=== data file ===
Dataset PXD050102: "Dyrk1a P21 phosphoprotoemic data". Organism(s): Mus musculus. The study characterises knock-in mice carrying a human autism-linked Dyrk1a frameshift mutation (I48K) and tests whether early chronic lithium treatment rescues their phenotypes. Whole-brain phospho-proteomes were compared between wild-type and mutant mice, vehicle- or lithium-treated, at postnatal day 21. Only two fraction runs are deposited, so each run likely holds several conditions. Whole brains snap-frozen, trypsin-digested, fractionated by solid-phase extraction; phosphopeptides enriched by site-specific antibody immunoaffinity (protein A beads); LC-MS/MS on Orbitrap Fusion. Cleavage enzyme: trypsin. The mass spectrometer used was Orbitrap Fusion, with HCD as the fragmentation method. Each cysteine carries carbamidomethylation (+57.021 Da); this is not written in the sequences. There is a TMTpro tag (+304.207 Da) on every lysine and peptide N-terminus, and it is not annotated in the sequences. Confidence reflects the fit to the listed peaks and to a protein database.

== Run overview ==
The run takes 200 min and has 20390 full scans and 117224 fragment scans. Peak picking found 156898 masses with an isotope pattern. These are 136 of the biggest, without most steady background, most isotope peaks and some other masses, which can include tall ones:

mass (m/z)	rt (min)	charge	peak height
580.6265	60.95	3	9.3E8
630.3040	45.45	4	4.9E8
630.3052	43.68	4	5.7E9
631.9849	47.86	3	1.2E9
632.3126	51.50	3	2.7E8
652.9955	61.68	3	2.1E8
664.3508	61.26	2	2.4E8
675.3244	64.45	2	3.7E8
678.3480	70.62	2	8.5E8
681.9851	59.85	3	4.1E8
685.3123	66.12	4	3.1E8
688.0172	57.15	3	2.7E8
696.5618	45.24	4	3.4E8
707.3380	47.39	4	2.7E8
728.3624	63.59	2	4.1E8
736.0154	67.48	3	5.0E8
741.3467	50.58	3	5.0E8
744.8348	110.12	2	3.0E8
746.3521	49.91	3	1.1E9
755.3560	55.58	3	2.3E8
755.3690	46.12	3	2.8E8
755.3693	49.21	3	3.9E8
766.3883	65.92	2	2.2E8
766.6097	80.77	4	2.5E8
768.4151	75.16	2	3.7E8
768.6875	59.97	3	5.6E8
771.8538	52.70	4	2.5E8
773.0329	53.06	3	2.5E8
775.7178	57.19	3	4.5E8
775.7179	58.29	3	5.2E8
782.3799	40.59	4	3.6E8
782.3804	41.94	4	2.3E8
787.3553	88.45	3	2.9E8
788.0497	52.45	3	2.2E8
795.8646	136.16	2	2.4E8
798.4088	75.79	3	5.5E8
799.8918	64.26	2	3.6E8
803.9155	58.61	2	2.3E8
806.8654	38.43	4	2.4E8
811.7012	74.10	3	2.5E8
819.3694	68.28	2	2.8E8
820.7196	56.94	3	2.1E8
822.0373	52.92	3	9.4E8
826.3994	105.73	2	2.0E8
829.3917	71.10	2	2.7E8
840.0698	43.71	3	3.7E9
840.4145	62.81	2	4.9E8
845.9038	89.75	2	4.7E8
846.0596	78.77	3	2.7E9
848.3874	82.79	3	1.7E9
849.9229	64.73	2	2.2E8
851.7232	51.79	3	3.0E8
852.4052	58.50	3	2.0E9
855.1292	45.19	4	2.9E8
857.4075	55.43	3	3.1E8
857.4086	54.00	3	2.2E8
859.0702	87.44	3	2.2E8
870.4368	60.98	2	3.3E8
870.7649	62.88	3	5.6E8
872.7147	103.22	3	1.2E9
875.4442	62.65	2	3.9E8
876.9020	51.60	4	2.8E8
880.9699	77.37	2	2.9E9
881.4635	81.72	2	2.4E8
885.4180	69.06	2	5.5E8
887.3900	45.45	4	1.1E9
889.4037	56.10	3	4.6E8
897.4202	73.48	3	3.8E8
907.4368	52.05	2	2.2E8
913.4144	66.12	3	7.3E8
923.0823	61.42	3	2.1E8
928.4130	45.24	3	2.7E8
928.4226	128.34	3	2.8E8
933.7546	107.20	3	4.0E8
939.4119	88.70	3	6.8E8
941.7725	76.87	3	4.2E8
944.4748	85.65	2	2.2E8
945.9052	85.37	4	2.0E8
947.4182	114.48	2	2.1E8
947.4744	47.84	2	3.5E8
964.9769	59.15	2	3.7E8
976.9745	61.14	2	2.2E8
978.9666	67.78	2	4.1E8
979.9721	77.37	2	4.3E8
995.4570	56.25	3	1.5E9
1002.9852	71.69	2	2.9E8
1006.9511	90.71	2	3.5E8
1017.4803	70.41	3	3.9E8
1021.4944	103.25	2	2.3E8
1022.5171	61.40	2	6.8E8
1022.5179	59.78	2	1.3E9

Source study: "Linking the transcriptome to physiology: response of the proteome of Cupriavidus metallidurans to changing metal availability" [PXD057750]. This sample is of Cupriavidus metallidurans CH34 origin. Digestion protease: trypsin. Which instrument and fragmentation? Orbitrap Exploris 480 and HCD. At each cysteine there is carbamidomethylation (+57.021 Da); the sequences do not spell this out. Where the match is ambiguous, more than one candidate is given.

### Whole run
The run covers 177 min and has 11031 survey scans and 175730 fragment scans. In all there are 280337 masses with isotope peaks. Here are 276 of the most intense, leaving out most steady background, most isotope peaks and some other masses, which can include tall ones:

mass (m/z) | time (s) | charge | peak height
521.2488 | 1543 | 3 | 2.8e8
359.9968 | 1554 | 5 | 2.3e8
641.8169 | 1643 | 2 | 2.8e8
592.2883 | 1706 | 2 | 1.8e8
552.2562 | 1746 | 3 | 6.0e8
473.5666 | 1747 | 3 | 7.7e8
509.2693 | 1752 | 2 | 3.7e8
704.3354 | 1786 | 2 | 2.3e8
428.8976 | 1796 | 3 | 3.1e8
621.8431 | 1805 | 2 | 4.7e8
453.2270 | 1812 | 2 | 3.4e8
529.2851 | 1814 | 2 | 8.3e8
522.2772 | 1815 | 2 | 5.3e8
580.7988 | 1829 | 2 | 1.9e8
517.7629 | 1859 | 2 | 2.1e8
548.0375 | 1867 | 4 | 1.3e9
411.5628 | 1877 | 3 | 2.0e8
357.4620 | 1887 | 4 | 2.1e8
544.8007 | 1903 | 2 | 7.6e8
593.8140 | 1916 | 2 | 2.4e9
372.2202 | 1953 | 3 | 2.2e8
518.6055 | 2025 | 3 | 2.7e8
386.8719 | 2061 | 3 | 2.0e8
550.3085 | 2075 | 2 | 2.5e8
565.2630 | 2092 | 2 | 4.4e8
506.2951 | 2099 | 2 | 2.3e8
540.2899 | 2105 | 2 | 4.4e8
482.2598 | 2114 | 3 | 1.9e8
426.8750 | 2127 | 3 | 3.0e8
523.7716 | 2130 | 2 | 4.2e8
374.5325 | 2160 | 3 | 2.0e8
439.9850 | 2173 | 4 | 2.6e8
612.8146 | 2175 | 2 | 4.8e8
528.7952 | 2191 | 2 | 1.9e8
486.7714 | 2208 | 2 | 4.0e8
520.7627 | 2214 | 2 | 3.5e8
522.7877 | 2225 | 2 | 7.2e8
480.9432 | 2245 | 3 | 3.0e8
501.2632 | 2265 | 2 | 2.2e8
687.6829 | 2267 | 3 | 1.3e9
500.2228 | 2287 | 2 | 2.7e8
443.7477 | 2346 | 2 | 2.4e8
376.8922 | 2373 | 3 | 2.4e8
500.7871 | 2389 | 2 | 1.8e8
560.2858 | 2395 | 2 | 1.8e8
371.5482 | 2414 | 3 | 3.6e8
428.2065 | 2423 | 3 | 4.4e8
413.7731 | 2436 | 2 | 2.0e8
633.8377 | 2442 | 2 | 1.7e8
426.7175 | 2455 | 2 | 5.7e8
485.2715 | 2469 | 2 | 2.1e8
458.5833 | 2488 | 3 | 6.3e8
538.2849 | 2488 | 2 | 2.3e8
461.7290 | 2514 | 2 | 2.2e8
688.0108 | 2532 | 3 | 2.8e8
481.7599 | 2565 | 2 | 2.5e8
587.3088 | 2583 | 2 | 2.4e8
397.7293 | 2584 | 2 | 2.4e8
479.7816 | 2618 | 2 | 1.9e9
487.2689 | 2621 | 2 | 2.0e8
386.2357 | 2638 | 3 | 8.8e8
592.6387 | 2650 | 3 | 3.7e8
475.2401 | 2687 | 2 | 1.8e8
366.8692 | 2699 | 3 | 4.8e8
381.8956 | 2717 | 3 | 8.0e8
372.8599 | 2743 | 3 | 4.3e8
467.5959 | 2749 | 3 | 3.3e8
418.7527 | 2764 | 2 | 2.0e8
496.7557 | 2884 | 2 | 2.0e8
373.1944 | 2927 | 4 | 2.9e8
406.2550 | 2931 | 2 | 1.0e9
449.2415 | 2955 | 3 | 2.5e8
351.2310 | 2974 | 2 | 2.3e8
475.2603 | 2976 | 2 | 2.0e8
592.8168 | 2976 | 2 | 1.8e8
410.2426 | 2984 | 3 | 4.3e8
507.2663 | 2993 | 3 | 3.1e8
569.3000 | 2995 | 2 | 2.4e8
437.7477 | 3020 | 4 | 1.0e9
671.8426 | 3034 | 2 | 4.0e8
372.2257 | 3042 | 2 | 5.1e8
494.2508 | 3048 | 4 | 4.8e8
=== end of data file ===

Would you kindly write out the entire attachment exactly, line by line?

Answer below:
Dataset PXD050102: "Dyrk1a P21 phosphoprotoemic data". Organism(s): Mus musculus. The study characterises knock-in mice carrying a human autism-linked Dyrk1a frameshift mutation (I48K) and tests whether early chronic lithium treatment rescues their phenotypes. Whole-brain phospho-proteomes were compared between wild-type and mutant mice, vehicle- or lithium-treated, at postnatal day 21. Only two fraction runs are deposited, so each run likely holds several conditions. Whole brains snap-frozen, trypsin-digested, fractionated by solid-phase extraction; phosphopeptides enriched by site-specific antibody immunoaffinity (protein A beads); LC-MS/MS on Orbitrap Fusion. Cleavage enzyme: trypsin. The mass spectrometer used was Orbitrap Fusion, with HCD as the fragmentation method. Each cysteine carries carbamidomethylation (+57.021 Da); this is not written in the sequences. There is a TMTpro tag (+304.207 Da) on every lysine and peptide N-terminus, and it is not annotated in the sequences. Confidence reflects the fit to the listed peaks and to a protein database.

== Run overview ==
The run takes 200 min and has 20390 full scans and 117224 fragment scans. Peak picking found 156898 masses with an isotope pattern. These are 136 of the biggest, without most steady background, most isotope peaks and some other masses, which can include tall ones:

mass (m/z)	rt (min)	charge	peak height
580.6265	60.95	3	9.3E8
630.3040	45.45	4	4.9E8
630.3052	43.68	4	5.7E9
631.9849	47.86	3	1.2E9
632.3126	51.50	3	2.7E8
652.9955	61.68	3	2.1E8
664.3508	61.26	2	2.4E8
675.3244	64.45	2	3.7E8
678.3480	70.62	2	8.5E8
681.9851	59.85	3	4.1E8
685.3123	66.12	4	3.1E8
688.0172	57.15	3	2.7E8
696.5618	45.24	4	3.4E8
707.3380	47.39	4	2.7E8
728.3624	63.59	2	4.1E8
736.0154	67.48	3	5.0E8
741.3467	50.58	3	5.0E8
744.8348	110.12	2	3.0E8
746.3521	49.91	3	1.1E9
755.3560	55.58	3	2.3E8
755.3690	46.12	3	2.8E8
755.3693	49.21	3	3.9E8
766.3883	65.92	2	2.2E8
766.6097	80.77	4	2.5E8
768.4151	75.16	2	3.7E8
768.6875	59.97	3	5.6E8
771.8538	52.70	4	2.5E8
773.0329	53.06	3	2.5E8
775.7178	57.19	3	4.5E8
775.7179	58.29	3	5.2E8
782.3799	40.59	4	3.6E8
782.3804	41.94	4	2.3E8
787.3553	88.45	3	2.9E8
788.0497	52.45	3	2.2E8
795.8646	136.16	2	2.4E8
798.4088	75.79	3	5.5E8
799.8918	64.26	2	3.6E8
803.9155	58.61	2	2.3E8
806.8654	38.43	4	2.4E8
811.7012	74.10	3	2.5E8
819.3694	68.28	2	2.8E8
820.7196	56.94	3	2.1E8
822.0373	52.92	3	9.4E8
826.3994	105.73	2	2.0E8
829.3917	71.10	2	2.7E8
840.0698	43.71	3	3.7E9
840.4145	62.81	2	4.9E8
845.9038	89.75	2	4.7E8
846.0596	78.77	3	2.7E9
848.3874	82.79	3	1.7E9
849.9229	64.73	2	2.2E8
851.7232	51.79	3	3.0E8
852.4052	58.50	3	2.0E9
855.1292	45.19	4	2.9E8
857.4075	55.43	3	3.1E8
857.4086	54.00	3	2.2E8
859.0702	87.44	3	2.2E8
870.4368	60.98	2	3.3E8
870.7649	62.88	3	5.6E8
872.7147	103.22	3	1.2E9
875.4442	62.65	2	3.9E8
876.9020	51.60	4	2.8E8
880.9699	77.37	2	2.9E9
881.4635	81.72	2	2.4E8
885.4180	69.06	2	5.5E8
887.3900	45.45	4	1.1E9
889.4037	56.10	3	4.6E8
897.4202	73.48	3	3.8E8
907.4368	52.05	2	2.2E8
913.4144	66.12	3	7.3E8
923.0823	61.42	3	2.1E8
928.4130	45.24	3	2.7E8
928.4226	128.34	3	2.8E8
933.7546	107.20	3	4.0E8
939.4119	88.70	3	6.8E8
941.7725	76.87	3	4.2E8
944.4748	85.65	2	2.2E8
945.9052	85.37	4	2.0E8
947.4182	114.48	2	2.1E8
947.4744	47.84	2	3.5E8
964.9769	59.15	2	3.7E8
976.9745	61.14	2	2.2E8
978.9666	67.78	2	4.1E8
979.9721	77.37	2	4.3E8
995.4570	56.25	3	1.5E9
1002.9852	71.69	2	2.9E8
1006.9511	90.71	2	3.5E8
1017.4803	70.41	3	3.9E8
1021.4944	103.25	2	2.3E8
1022.5171	61.40	2	6.8E8
1022.5179	59.78	2	1.3E9

Source study: "Linking the transcriptome to physiology: response of the proteome of Cupriavidus metallidurans to changing metal availability" [PXD057750]. This sample is of Cupriavidus metallidurans CH34 origin. Digestion protease: trypsin. Which instrument and fragmentation? Orbitrap Exploris 480 and HCD. At each cysteine there is carbamidomethylation (+57.021 Da); the sequences do not spell this out. Where the match is ambiguous, more than one candidate is given.

### Whole run
The run covers 177 min and has 11031 survey scans and 175730 fragment scans. In all there are 280337 masses with isotope peaks. Here are 276 of the most intense, leaving out most steady background, most isotope peaks and some other masses, which can include tall ones:

mass (m/z) | time (s) | charge | peak height
521.2488 | 1543 | 3 | 2.8e8
359.9968 | 1554 | 5 | 2.3e8
641.8169 | 1643 | 2 | 2.8e8
592.2883 | 1706 | 2 | 1.8e8
552.2562 | 1746 | 3 | 6.0e8
473.5666 | 1747 | 3 | 7.7e8
509.2693 | 1752 | 2 | 3.7e8
704.3354 | 1786 | 2 | 2.3e8
428.8976 | 1796 | 3 | 3.1e8
621.8431 | 1805 | 2 | 4.7e8
453.2270 | 1812 | 2 | 3.4e8
529.2851 | 1814 | 2 | 8.3e8
522.2772 | 1815 | 2 | 5.3e8
580.7988 | 1829 | 2 | 1.9e8
517.7629 | 1859 | 2 | 2.1e8
548.0375 | 1867 | 4 | 1.3e9
411.5628 | 1877 | 3 | 2.0e8
357.4620 | 1887 | 4 | 2.1e8
544.8007 | 1903 | 2 | 7.6e8
593.8140 | 1916 | 2 | 2.4e9
372.2202 | 1953 | 3 | 2.2e8
518.6055 | 2025 | 3 | 2.7e8
386.8719 | 2061 | 3 | 2.0e8
550.3085 | 2075 | 2 | 2.5e8
565.2630 | 2092 | 2 | 4.4e8
506.2951 | 2099 | 2 | 2.3e8
540.2899 | 2105 | 2 | 4.4e8
482.2598 | 2114 | 3 | 1.9e8
426.8750 | 2127 | 3 | 3.0e8
523.7716 | 2130 | 2 | 4.2e8
374.5325 | 2160 | 3 | 2.0e8
439.9850 | 2173 | 4 | 2.6e8
612.8146 | 2175 | 2 | 4.8e8
528.7952 | 2191 | 2 | 1.9e8
486.7714 | 2208 | 2 | 4.0e8
520.7627 | 2214 | 2 | 3.5e8
522.7877 | 2225 | 2 | 7.2e8
480.9432 | 2245 | 3 | 3.0e8
501.2632 | 2265 | 2 | 2.2e8
687.6829 | 2267 | 3 | 1.3e9
500.2228 | 2287 | 2 | 2.7e8
443.7477 | 2346 | 2 | 2.4e8
376.8922 | 2373 | 3 | 2.4e8
500.7871 | 2389 | 2 | 1.8e8
560.2858 | 2395 | 2 | 1.8e8
371.5482 | 2414 | 3 | 3.6e8
428.2065 | 2423 | 3 | 4.4e8
413.7731 | 2436 | 2 | 2.0e8
633.8377 | 2442 | 2 | 1.7e8
426.7175 | 2455 | 2 | 5.7e8
485.2715 | 2469 | 2 | 2.1e8
458.5833 | 2488 | 3 | 6.3e8
538.2849 | 2488 | 2 | 2.3e8
461.7290 | 2514 | 2 | 2.2e8
688.0108 | 2532 | 3 | 2.8e8
481.7599 | 2565 | 2 | 2.5e8
587.3088 | 2583 | 2 | 2.4e8
397.7293 | 2584 | 2 | 2.4e8
479.7816 | 2618 | 2 | 1.9e9
487.2689 | 2621 | 2 | 2.0e8
386.2357 | 2638 | 3 | 8.8e8
592.6387 | 2650 | 3 | 3.7e8
475.2401 | 2687 | 2 | 1.8e8
366.8692 | 2699 | 3 | 4.8e8
381.8956 | 2717 | 3 | 8.0e8
372.8599 | 2743 | 3 | 4.3e8
467.5959 | 2749 | 3 | 3.3e8
418.7527 | 2764 | 2 | 2.0e8
496.7557 | 2884 | 2 | 2.0e8
373.1944 | 2927 | 4 | 2.9e8
406.2550 | 2931 | 2 | 1.0e9
449.2415 | 2955 | 3 | 2.5e8
351.2310 | 2974 | 2 | 2.3e8
475.2603 | 2976 | 2 | 2.0e8
592.8168 | 2976 | 2 | 1.8e8
410.2426 | 2984 | 3 | 4.3e8
507.2663 | 2993 | 3 | 3.1e8
569.3000 | 2995 | 2 | 2.4e8
437.7477 | 3020 | 4 | 1.0e9
671.8426 | 3034 | 2 | 4.0e8
372.2257 | 3042 | 2 | 5.1e8
494.2508 | 3048 | 4 | 4.8e8